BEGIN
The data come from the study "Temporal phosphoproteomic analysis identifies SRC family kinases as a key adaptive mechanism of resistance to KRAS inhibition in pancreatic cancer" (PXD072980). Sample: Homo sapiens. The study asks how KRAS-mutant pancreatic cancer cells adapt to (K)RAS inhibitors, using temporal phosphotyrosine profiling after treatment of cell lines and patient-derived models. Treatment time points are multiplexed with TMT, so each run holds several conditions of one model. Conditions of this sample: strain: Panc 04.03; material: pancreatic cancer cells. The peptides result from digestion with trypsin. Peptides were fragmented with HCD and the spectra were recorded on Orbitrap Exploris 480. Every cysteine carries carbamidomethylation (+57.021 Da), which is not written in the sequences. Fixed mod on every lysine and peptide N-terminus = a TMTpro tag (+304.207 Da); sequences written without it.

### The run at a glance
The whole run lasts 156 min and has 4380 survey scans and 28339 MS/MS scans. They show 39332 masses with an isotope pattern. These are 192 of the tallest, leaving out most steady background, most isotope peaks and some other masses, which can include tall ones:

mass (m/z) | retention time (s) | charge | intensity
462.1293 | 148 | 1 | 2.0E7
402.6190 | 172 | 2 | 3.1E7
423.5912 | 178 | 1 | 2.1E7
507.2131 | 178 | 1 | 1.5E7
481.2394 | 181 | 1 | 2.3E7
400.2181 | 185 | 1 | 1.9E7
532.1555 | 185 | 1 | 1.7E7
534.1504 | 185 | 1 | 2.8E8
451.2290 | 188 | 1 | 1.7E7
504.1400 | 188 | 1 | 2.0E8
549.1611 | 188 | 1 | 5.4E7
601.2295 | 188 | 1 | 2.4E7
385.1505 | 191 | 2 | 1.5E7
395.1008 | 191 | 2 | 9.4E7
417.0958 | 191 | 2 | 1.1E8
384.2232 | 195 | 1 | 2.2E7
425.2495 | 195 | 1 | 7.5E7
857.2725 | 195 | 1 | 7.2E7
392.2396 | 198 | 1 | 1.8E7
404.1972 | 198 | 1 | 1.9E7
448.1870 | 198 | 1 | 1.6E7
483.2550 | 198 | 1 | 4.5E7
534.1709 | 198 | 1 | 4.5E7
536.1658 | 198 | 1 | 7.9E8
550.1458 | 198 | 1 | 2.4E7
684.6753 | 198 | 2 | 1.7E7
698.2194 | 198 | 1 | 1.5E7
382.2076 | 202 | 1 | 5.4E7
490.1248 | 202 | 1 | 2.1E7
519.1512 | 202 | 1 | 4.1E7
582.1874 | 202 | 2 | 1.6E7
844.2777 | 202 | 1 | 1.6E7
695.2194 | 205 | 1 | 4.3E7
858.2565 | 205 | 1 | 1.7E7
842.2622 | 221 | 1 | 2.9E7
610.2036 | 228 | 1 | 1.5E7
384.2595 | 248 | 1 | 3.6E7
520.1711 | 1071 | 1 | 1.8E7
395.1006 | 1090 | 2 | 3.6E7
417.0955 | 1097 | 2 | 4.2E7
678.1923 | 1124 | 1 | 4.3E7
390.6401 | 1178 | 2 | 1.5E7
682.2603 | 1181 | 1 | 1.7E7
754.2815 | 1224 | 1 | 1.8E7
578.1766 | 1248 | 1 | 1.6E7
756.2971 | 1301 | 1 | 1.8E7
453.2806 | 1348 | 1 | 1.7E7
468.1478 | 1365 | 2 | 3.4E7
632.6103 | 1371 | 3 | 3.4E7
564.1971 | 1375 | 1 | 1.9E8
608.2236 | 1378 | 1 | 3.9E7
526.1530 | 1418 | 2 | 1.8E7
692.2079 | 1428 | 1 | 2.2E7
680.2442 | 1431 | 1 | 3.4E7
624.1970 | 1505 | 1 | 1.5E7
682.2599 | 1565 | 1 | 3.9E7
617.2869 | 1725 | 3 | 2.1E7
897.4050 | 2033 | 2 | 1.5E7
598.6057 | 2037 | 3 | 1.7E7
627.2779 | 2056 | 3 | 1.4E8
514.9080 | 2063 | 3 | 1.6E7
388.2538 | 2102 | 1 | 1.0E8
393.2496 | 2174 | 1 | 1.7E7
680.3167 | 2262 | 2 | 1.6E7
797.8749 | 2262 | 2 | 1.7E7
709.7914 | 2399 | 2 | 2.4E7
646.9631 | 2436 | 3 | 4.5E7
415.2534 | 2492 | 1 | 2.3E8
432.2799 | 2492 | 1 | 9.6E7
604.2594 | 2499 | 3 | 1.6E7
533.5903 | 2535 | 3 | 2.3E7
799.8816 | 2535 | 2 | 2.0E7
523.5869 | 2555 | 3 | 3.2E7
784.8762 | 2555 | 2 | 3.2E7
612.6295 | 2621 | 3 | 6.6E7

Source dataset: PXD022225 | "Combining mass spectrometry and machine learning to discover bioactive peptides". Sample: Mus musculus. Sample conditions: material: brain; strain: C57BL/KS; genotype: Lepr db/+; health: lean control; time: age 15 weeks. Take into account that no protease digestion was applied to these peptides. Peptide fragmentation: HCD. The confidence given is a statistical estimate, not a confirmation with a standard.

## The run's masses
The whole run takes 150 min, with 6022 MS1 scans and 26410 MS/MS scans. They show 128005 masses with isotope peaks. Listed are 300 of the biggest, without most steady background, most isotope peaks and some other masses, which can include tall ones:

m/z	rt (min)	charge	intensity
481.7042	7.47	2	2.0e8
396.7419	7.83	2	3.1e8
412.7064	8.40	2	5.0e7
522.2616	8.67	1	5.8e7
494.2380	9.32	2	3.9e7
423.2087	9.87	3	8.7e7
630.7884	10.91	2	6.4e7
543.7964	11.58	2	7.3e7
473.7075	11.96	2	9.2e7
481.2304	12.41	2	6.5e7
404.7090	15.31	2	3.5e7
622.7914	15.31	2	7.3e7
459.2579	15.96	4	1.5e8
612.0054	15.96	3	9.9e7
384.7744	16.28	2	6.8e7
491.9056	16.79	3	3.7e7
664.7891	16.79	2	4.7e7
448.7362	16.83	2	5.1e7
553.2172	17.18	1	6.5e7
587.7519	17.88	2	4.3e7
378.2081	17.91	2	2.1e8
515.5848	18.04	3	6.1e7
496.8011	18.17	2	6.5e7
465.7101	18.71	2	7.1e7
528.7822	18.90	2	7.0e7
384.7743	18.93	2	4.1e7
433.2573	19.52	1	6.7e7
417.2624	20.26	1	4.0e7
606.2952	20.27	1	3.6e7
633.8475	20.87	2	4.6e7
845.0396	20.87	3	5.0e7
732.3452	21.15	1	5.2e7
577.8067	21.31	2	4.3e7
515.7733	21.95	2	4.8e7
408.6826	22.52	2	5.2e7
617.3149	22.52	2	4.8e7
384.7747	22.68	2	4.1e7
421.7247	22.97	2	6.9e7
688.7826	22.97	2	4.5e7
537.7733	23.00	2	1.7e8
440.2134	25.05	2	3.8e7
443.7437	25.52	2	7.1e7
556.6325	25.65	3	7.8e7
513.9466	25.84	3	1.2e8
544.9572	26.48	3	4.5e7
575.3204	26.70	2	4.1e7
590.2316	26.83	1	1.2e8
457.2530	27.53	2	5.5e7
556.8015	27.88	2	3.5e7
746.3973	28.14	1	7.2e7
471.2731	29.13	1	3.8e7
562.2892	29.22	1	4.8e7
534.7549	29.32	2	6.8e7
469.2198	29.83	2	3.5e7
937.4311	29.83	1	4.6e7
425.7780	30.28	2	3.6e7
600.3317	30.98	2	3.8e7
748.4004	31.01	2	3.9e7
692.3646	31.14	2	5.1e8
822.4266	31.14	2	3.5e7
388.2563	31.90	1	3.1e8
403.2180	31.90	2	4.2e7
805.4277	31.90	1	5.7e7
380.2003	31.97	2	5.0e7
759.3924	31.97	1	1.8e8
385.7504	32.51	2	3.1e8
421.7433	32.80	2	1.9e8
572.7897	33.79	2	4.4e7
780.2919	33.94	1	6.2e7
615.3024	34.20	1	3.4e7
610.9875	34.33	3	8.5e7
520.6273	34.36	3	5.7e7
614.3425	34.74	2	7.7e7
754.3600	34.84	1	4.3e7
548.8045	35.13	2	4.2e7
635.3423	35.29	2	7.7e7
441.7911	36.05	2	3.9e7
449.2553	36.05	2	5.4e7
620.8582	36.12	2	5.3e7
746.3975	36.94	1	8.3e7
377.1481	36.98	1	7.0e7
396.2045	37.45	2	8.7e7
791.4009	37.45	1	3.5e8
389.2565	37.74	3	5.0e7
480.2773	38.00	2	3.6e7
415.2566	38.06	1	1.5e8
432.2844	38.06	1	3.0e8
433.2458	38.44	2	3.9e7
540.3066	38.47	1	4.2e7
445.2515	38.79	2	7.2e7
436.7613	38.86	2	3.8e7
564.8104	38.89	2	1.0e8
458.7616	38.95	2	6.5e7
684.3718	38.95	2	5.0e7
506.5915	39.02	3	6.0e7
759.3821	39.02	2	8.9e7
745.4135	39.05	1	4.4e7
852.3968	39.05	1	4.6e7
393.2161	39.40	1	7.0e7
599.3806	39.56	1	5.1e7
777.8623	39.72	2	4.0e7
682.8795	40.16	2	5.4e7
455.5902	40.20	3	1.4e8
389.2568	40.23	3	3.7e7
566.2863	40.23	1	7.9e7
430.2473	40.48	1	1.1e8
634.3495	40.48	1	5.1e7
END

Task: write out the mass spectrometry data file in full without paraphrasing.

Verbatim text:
The data come from the study "Temporal phosphoproteomic analysis identifies SRC family kinases as a key adaptive mechanism of resistance to KRAS inhibition in pancreatic cancer" (PXD072980). Sample: Homo sapiens. The study asks how KRAS-mutant pancreatic cancer cells adapt to (K)RAS inhibitors, using temporal phosphotyrosine profiling after treatment of cell lines and patient-derived models. Treatment time points are multiplexed with TMT, so each run holds several conditions of one model. Conditions of this sample: strain: Panc 04.03; material: pancreatic cancer cells. The peptides result from digestion with trypsin. Peptides were fragmented with HCD and the spectra were recorded on Orbitrap Exploris 480. Every cysteine carries carbamidomethylation (+57.021 Da), which is not written in the sequences. Fixed mod on every lysine and peptide N-terminus = a TMTpro tag (+304.207 Da); sequences written without it.

### The run at a glance
The whole run lasts 156 min and has 4380 survey scans and 28339 MS/MS scans. They show 39332 masses with an isotope pattern. These are 192 of the tallest, leaving out most steady background, most isotope peaks and some other masses, which can include tall ones:

mass (m/z) | retention time (s) | charge | intensity
462.1293 | 148 | 1 | 2.0E7
402.6190 | 172 | 2 | 3.1E7
423.5912 | 178 | 1 | 2.1E7
507.2131 | 178 | 1 | 1.5E7
481.2394 | 181 | 1 | 2.3E7
400.2181 | 185 | 1 | 1.9E7
532.1555 | 185 | 1 | 1.7E7
534.1504 | 185 | 1 | 2.8E8
451.2290 | 188 | 1 | 1.7E7
504.1400 | 188 | 1 | 2.0E8
549.1611 | 188 | 1 | 5.4E7
601.2295 | 188 | 1 | 2.4E7
385.1505 | 191 | 2 | 1.5E7
395.1008 | 191 | 2 | 9.4E7
417.0958 | 191 | 2 | 1.1E8
384.2232 | 195 | 1 | 2.2E7
425.2495 | 195 | 1 | 7.5E7
857.2725 | 195 | 1 | 7.2E7
392.2396 | 198 | 1 | 1.8E7
404.1972 | 198 | 1 | 1.9E7
448.1870 | 198 | 1 | 1.6E7
483.2550 | 198 | 1 | 4.5E7
534.1709 | 198 | 1 | 4.5E7
536.1658 | 198 | 1 | 7.9E8
550.1458 | 198 | 1 | 2.4E7
684.6753 | 198 | 2 | 1.7E7
698.2194 | 198 | 1 | 1.5E7
382.2076 | 202 | 1 | 5.4E7
490.1248 | 202 | 1 | 2.1E7
519.1512 | 202 | 1 | 4.1E7
582.1874 | 202 | 2 | 1.6E7
844.2777 | 202 | 1 | 1.6E7
695.2194 | 205 | 1 | 4.3E7
858.2565 | 205 | 1 | 1.7E7
842.2622 | 221 | 1 | 2.9E7
610.2036 | 228 | 1 | 1.5E7
384.2595 | 248 | 1 | 3.6E7
520.1711 | 1071 | 1 | 1.8E7
395.1006 | 1090 | 2 | 3.6E7
417.0955 | 1097 | 2 | 4.2E7
678.1923 | 1124 | 1 | 4.3E7
390.6401 | 1178 | 2 | 1.5E7
682.2603 | 1181 | 1 | 1.7E7
754.2815 | 1224 | 1 | 1.8E7
578.1766 | 1248 | 1 | 1.6E7
756.2971 | 1301 | 1 | 1.8E7
453.2806 | 1348 | 1 | 1.7E7
468.1478 | 1365 | 2 | 3.4E7
632.6103 | 1371 | 3 | 3.4E7
564.1971 | 1375 | 1 | 1.9E8
608.2236 | 1378 | 1 | 3.9E7
526.1530 | 1418 | 2 | 1.8E7
692.2079 | 1428 | 1 | 2.2E7
680.2442 | 1431 | 1 | 3.4E7
624.1970 | 1505 | 1 | 1.5E7
682.2599 | 1565 | 1 | 3.9E7
617.2869 | 1725 | 3 | 2.1E7
897.4050 | 2033 | 2 | 1.5E7
598.6057 | 2037 | 3 | 1.7E7
627.2779 | 2056 | 3 | 1.4E8
514.9080 | 2063 | 3 | 1.6E7
388.2538 | 2102 | 1 | 1.0E8
393.2496 | 2174 | 1 | 1.7E7
680.3167 | 2262 | 2 | 1.6E7
797.8749 | 2262 | 2 | 1.7E7
709.7914 | 2399 | 2 | 2.4E7
646.9631 | 2436 | 3 | 4.5E7
415.2534 | 2492 | 1 | 2.3E8
432.2799 | 2492 | 1 | 9.6E7
604.2594 | 2499 | 3 | 1.6E7
533.5903 | 2535 | 3 | 2.3E7
799.8816 | 2535 | 2 | 2.0E7
523.5869 | 2555 | 3 | 3.2E7
784.8762 | 2555 | 2 | 3.2E7
612.6295 | 2621 | 3 | 6.6E7

Source dataset: PXD022225 | "Combining mass spectrometry and machine learning to discover bioactive peptides". Sample: Mus musculus. Sample conditions: material: brain; strain: C57BL/KS; genotype: Lepr db/+; health: lean control; time: age 15 weeks. Take into account that no protease digestion was applied to these peptides. Peptide fragmentation: HCD. The confidence given is a statistical estimate, not a confirmation with a standard.

## The run's masses
The whole run takes 150 min, with 6022 MS1 scans and 26410 MS/MS scans. They show 128005 masses with isotope peaks. Listed are 300 of the biggest, without most steady background, most isotope peaks and some other masses, which can include tall ones:

m/z	rt (min)	charge	intensity
481.7042	7.47	2	2.0e8
396.7419	7.83	2	3.1e8
412.7064	8.40	2	5.0e7
522.2616	8.67	1	5.8e7
494.2380	9.32	2	3.9e7
423.2087	9.87	3	8.7e7
630.7884	10.91	2	6.4e7
543.7964	11.58	2	7.3e7
473.7075	11.96	2	9.2e7
481.2304	12.41	2	6.5e7
404.7090	15.31	2	3.5e7
622.7914	15.31	2	7.3e7
459.2579	15.96	4	1.5e8
612.0054	15.96	3	9.9e7
384.7744	16.28	2	6.8e7
491.9056	16.79	3	3.7e7
664.7891	16.79	2	4.7e7
448.7362	16.83	2	5.1e7
553.2172	17.18	1	6.5e7
587.7519	17.88	2	4.3e7
378.2081	17.91	2	2.1e8
515.5848	18.04	3	6.1e7
496.8011	18.17	2	6.5e7
465.7101	18.71	2	7.1e7
528.7822	18.90	2	7.0e7
384.7743	18.93	2	4.1e7
433.2573	19.52	1	6.7e7
417.2624	20.26	1	4.0e7
606.2952	20.27	1	3.6e7
633.8475	20.87	2	4.6e7
845.0396	20.87	3	5.0e7
732.3452	21.15	1	5.2e7
577.8067	21.31	2	4.3e7
515.7733	21.95	2	4.8e7
408.6826	22.52	2	5.2e7
617.3149	22.52	2	4.8e7
384.7747	22.68	2	4.1e7
421.7247	22.97	2	6.9e7
688.7826	22.97	2	4.5e7
537.7733	23.00	2	1.7e8
440.2134	25.05	2	3.8e7
443.7437	25.52	2	7.1e7
556.6325	25.65	3	7.8e7
513.9466	25.84	3	1.2e8
544.9572	26.48	3	4.5e7
575.3204	26.70	2	4.1e7
590.2316	26.83	1	1.2e8
457.2530	27.53	2	5.5e7
556.8015	27.88	2	3.5e7
746.3973	28.14	1	7.2e7
471.2731	29.13	1	3.8e7
562.2892	29.22	1	4.8e7
534.7549	29.32	2	6.8e7
469.2198	29.83	2	3.5e7
937.4311	29.83	1	4.6e7
425.7780	30.28	2	3.6e7
600.3317	30.98	2	3.8e7
748.4004	31.01	2	3.9e7
692.3646	31.14	2	5.1e8
822.4266	31.14	2	3.5e7
388.2563	31.90	1	3.1e8
403.2180	31.90	2	4.2e7
805.4277	31.90	1	5.7e7
380.2003	31.97	2	5.0e7
759.3924	31.97	1	1.8e8
385.7504	32.51	2	3.1e8
421.7433	32.80	2	1.9e8
572.7897	33.79	2	4.4e7
780.2919	33.94	1	6.2e7
615.3024	34.20	1	3.4e7
610.9875	34.33	3	8.5e7
520.6273	34.36	3	5.7e7
614.3425	34.74	2	7.7e7
754.3600	34.84	1	4.3e7
548.8045	35.13	2	4.2e7
635.3423	35.29	2	7.7e7
441.7911	36.05	2	3.9e7
449.2553	36.05	2	5.4e7
620.8582	36.12	2	5.3e7
746.3975	36.94	1	8.3e7
377.1481	36.98	1	7.0e7
396.2045	37.45	2	8.7e7
791.4009	37.45	1	3.5e8
389.2565	37.74	3	5.0e7
480.2773	38.00	2	3.6e7
415.2566	38.06	1	1.5e8
432.2844	38.06	1	3.0e8
433.2458	38.44	2	3.9e7
540.3066	38.47	1	4.2e7
445.2515	38.79	2	7.2e7
436.7613	38.86	2	3.8e7
564.8104	38.89	2	1.0e8
458.7616	38.95	2	6.5e7
684.3718	38.95	2	5.0e7
506.5915	39.02	3	6.0e7
759.3821	39.02	2	8.9e7
745.4135	39.05	1	4.4e7
852.3968	39.05	1	4.6e7
393.2161	39.40	1	7.0e7
599.3806	39.56	1	5.1e7
777.8623	39.72	2	4.0e7
682.8795	40.16	2	5.4e7
455.5902	40.20	3	1.4e8
389.2568	40.23	3	3.7e7
566.2863	40.23	1	7.9e7
430.2473	40.48	1	1.1e8
634.3495	40.48	1	5.1e7